Then you would be ignoring the longest lasting nation defining document.
The US isn't the longest-lasting netion.
Comrade Brian, saying that the US is capitalist belongs in the Conspiracy Theory Forum.
Man how so many people can't tell such things. The US is based on capitalistic mode of production and who owns the means of production.
The US is not capitalist. The fact that the US has taxes makes it most definitely not pure capitalism.
I agree it is not pure free-market capitalism. But it still is and should be regarded as capitalist.
No Marx advocated that the state must be the driving force behind the implementation of socialism as he envisioned it and that one day magically it would just disappear.
Your suggestion of this makes it quite apparent you don't know **** about Marx at all.
Tell me how would socialism work at all without the state
It wouldn't work, socialism needs a state.
there to determine who gets what and when or what needs to be produced
Ever heard of something called common planning? Both socialistic and communistic systems use planning to determine the factors you just listed.
Are you suggesting that the workers would just instincively know what is best for society?
NO! No one is that ****ing retarded.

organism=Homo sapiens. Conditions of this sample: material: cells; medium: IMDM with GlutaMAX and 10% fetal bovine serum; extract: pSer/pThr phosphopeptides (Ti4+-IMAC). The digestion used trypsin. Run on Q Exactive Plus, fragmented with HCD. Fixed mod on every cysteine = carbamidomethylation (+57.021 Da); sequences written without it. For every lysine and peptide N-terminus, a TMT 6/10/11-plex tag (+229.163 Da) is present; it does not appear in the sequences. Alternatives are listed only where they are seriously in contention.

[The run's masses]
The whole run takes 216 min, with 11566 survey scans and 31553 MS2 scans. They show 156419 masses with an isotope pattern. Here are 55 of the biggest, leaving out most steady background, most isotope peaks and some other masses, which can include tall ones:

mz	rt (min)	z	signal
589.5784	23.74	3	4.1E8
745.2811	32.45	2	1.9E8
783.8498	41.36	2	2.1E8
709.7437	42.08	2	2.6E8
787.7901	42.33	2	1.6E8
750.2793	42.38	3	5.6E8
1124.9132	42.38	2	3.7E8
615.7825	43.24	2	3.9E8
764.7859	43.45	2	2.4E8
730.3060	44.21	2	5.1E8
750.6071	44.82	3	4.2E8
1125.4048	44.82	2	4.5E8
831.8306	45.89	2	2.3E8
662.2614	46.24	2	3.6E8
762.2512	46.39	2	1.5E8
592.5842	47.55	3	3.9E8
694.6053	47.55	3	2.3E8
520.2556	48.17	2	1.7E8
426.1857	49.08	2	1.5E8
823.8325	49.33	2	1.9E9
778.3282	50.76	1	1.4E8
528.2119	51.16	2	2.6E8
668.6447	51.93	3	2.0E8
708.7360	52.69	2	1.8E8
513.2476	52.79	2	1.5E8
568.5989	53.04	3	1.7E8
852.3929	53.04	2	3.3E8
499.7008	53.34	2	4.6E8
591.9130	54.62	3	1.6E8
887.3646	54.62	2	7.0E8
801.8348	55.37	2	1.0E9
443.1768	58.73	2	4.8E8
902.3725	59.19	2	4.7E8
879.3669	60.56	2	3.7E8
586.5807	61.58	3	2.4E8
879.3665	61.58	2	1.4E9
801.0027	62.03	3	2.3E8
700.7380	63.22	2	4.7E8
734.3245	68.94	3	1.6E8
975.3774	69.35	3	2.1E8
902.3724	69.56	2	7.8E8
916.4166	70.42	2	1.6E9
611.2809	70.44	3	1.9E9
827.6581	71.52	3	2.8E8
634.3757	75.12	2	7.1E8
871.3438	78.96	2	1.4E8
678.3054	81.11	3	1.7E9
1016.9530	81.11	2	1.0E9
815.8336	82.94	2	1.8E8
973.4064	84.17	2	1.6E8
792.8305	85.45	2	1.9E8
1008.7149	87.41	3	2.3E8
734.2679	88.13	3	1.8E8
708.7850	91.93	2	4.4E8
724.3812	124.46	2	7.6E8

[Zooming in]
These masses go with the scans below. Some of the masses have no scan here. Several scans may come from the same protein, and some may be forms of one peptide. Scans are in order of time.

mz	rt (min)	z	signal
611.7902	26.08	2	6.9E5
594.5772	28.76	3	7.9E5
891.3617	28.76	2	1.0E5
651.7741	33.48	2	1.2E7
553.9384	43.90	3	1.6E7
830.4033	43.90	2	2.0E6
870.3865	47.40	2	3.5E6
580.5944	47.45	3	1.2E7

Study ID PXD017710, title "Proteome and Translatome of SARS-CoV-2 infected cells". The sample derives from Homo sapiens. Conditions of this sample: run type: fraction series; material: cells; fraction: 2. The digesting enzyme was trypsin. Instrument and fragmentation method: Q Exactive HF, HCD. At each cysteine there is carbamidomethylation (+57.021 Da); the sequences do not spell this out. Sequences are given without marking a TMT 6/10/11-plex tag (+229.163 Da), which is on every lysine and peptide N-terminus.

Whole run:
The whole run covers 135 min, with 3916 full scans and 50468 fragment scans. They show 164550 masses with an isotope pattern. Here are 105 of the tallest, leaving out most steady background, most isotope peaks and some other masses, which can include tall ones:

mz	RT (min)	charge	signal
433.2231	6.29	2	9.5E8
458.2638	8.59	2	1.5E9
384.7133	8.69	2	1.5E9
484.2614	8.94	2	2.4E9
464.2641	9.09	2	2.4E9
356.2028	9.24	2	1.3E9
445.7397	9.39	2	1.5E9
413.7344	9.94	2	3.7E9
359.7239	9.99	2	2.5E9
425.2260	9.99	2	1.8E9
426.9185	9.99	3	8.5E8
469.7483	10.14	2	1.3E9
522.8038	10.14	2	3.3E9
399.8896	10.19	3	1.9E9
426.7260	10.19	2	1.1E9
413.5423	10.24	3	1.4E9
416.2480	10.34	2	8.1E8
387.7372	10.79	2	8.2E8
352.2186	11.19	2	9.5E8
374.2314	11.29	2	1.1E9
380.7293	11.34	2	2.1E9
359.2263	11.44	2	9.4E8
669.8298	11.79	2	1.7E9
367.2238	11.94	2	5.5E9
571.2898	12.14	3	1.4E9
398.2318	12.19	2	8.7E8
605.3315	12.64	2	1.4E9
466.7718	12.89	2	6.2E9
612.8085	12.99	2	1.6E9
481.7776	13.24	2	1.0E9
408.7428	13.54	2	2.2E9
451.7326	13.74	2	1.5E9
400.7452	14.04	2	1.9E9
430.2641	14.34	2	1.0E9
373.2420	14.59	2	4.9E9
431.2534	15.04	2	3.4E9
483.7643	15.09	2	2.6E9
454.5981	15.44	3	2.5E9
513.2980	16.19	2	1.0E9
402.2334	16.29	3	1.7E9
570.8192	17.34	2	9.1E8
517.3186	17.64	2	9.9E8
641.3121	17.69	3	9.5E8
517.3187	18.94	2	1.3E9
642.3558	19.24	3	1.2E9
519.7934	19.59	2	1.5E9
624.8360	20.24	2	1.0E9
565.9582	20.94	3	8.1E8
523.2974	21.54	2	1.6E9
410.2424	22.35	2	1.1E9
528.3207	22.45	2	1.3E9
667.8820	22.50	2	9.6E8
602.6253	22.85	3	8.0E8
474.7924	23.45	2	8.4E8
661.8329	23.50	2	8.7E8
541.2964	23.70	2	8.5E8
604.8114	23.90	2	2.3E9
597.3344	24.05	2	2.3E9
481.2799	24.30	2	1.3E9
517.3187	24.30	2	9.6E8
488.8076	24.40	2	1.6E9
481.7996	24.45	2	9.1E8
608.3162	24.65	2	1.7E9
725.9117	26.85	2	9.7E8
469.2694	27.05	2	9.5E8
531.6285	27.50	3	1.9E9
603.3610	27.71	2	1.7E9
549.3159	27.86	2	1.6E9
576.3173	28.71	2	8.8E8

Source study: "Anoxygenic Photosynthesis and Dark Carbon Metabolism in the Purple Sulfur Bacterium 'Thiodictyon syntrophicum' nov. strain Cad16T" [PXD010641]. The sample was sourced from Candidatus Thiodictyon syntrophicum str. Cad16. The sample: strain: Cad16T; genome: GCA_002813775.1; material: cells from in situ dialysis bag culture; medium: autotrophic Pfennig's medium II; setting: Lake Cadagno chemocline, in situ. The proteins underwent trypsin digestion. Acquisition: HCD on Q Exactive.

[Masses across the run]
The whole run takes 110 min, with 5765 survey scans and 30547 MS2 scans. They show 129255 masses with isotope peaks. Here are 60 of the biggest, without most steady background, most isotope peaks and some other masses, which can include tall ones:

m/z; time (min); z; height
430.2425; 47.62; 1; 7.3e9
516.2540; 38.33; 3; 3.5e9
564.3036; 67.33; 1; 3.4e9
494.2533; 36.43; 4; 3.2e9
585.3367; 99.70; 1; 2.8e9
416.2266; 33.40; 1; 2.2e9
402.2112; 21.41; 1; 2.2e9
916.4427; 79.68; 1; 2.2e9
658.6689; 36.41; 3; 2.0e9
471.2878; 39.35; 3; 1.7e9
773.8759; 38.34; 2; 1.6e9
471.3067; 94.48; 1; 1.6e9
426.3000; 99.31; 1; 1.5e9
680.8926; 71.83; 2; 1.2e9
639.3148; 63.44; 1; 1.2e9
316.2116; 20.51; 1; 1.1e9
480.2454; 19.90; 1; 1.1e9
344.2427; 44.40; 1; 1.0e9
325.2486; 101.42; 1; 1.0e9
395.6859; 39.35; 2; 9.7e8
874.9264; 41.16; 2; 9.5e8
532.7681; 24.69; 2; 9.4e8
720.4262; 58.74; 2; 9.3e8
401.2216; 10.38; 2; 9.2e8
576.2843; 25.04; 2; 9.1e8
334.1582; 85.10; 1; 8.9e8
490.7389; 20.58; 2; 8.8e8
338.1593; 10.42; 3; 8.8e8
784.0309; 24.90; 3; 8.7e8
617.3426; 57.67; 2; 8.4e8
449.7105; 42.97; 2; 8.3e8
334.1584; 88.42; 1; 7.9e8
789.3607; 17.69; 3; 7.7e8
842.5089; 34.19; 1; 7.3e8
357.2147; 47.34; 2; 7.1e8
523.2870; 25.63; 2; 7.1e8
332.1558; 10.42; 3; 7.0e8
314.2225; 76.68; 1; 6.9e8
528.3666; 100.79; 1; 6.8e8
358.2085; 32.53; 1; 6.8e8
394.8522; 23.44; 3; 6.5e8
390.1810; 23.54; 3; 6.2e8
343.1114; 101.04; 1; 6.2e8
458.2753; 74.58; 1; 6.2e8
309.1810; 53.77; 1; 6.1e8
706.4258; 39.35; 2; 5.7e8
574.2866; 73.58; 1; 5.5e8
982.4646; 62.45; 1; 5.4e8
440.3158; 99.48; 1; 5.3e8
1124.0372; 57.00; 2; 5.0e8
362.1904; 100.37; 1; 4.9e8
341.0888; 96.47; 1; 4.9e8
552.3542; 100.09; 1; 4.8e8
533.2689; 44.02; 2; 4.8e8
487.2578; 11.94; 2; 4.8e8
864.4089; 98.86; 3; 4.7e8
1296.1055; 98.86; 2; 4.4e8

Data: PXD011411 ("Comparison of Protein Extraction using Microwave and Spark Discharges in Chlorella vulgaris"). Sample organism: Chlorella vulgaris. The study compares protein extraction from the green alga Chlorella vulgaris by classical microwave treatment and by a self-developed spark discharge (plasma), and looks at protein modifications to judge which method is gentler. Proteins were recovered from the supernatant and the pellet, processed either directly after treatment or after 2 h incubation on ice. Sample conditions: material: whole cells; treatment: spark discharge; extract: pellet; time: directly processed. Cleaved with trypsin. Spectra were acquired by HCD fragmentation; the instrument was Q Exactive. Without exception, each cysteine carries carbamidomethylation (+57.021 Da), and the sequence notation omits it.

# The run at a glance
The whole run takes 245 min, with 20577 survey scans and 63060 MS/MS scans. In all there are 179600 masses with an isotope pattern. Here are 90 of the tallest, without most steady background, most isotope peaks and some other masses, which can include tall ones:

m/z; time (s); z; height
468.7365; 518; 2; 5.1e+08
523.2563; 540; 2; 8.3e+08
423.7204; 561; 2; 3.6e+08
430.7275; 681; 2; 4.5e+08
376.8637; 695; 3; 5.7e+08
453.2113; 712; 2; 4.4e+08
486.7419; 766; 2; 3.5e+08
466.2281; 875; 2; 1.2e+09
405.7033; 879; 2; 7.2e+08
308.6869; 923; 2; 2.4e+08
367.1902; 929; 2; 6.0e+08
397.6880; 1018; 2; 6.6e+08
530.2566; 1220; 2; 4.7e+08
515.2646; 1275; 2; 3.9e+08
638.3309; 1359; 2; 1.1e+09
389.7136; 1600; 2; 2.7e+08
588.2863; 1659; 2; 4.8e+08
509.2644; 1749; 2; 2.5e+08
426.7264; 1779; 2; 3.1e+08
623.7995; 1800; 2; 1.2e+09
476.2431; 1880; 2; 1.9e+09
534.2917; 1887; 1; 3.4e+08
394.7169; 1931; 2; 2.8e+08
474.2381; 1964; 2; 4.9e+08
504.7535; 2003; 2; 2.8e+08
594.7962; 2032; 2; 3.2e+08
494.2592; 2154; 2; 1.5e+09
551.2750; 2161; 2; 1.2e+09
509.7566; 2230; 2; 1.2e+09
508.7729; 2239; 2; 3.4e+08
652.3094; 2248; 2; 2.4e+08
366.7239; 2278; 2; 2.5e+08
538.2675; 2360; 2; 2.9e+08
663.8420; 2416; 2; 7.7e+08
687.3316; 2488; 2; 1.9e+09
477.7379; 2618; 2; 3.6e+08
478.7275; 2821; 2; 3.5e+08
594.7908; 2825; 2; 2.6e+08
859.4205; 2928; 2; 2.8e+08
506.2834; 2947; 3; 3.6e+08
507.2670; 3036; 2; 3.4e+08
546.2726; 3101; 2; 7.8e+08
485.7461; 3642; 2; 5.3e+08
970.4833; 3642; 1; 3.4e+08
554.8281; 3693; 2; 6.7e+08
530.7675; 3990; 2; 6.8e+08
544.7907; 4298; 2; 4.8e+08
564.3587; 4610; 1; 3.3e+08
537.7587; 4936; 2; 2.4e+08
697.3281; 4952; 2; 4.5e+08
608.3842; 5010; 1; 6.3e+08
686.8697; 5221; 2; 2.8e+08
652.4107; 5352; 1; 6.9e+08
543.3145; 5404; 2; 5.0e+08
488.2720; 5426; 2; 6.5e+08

No you're wrong the Indians didn't settle they were nomadic so how can they have claimed property rights when they had no property.
Indians settled an area called India, look it up.
You strike me as republican-ish
Trojan has told me several times that he is a reactionary.
Adam's Smith's "invisible hand"
The reason why its called the "Invisible Hand" is because its really just part of the imagination.
 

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Kelzie said:
And from this you draw the conclusion that we had the right to the land they depended on, lived on, and formed a culture around? :roll:

What property? Perhaps all of North and South America? Exactly what parts of America were settled before the Europeans came here? Did Native Americans in North America build cities, did they settle any one portion of land? Are you saying that a man can claim property rights because he once set foot on it? They were nomadic they didn't have any property, what is so hard to grasp about that concept?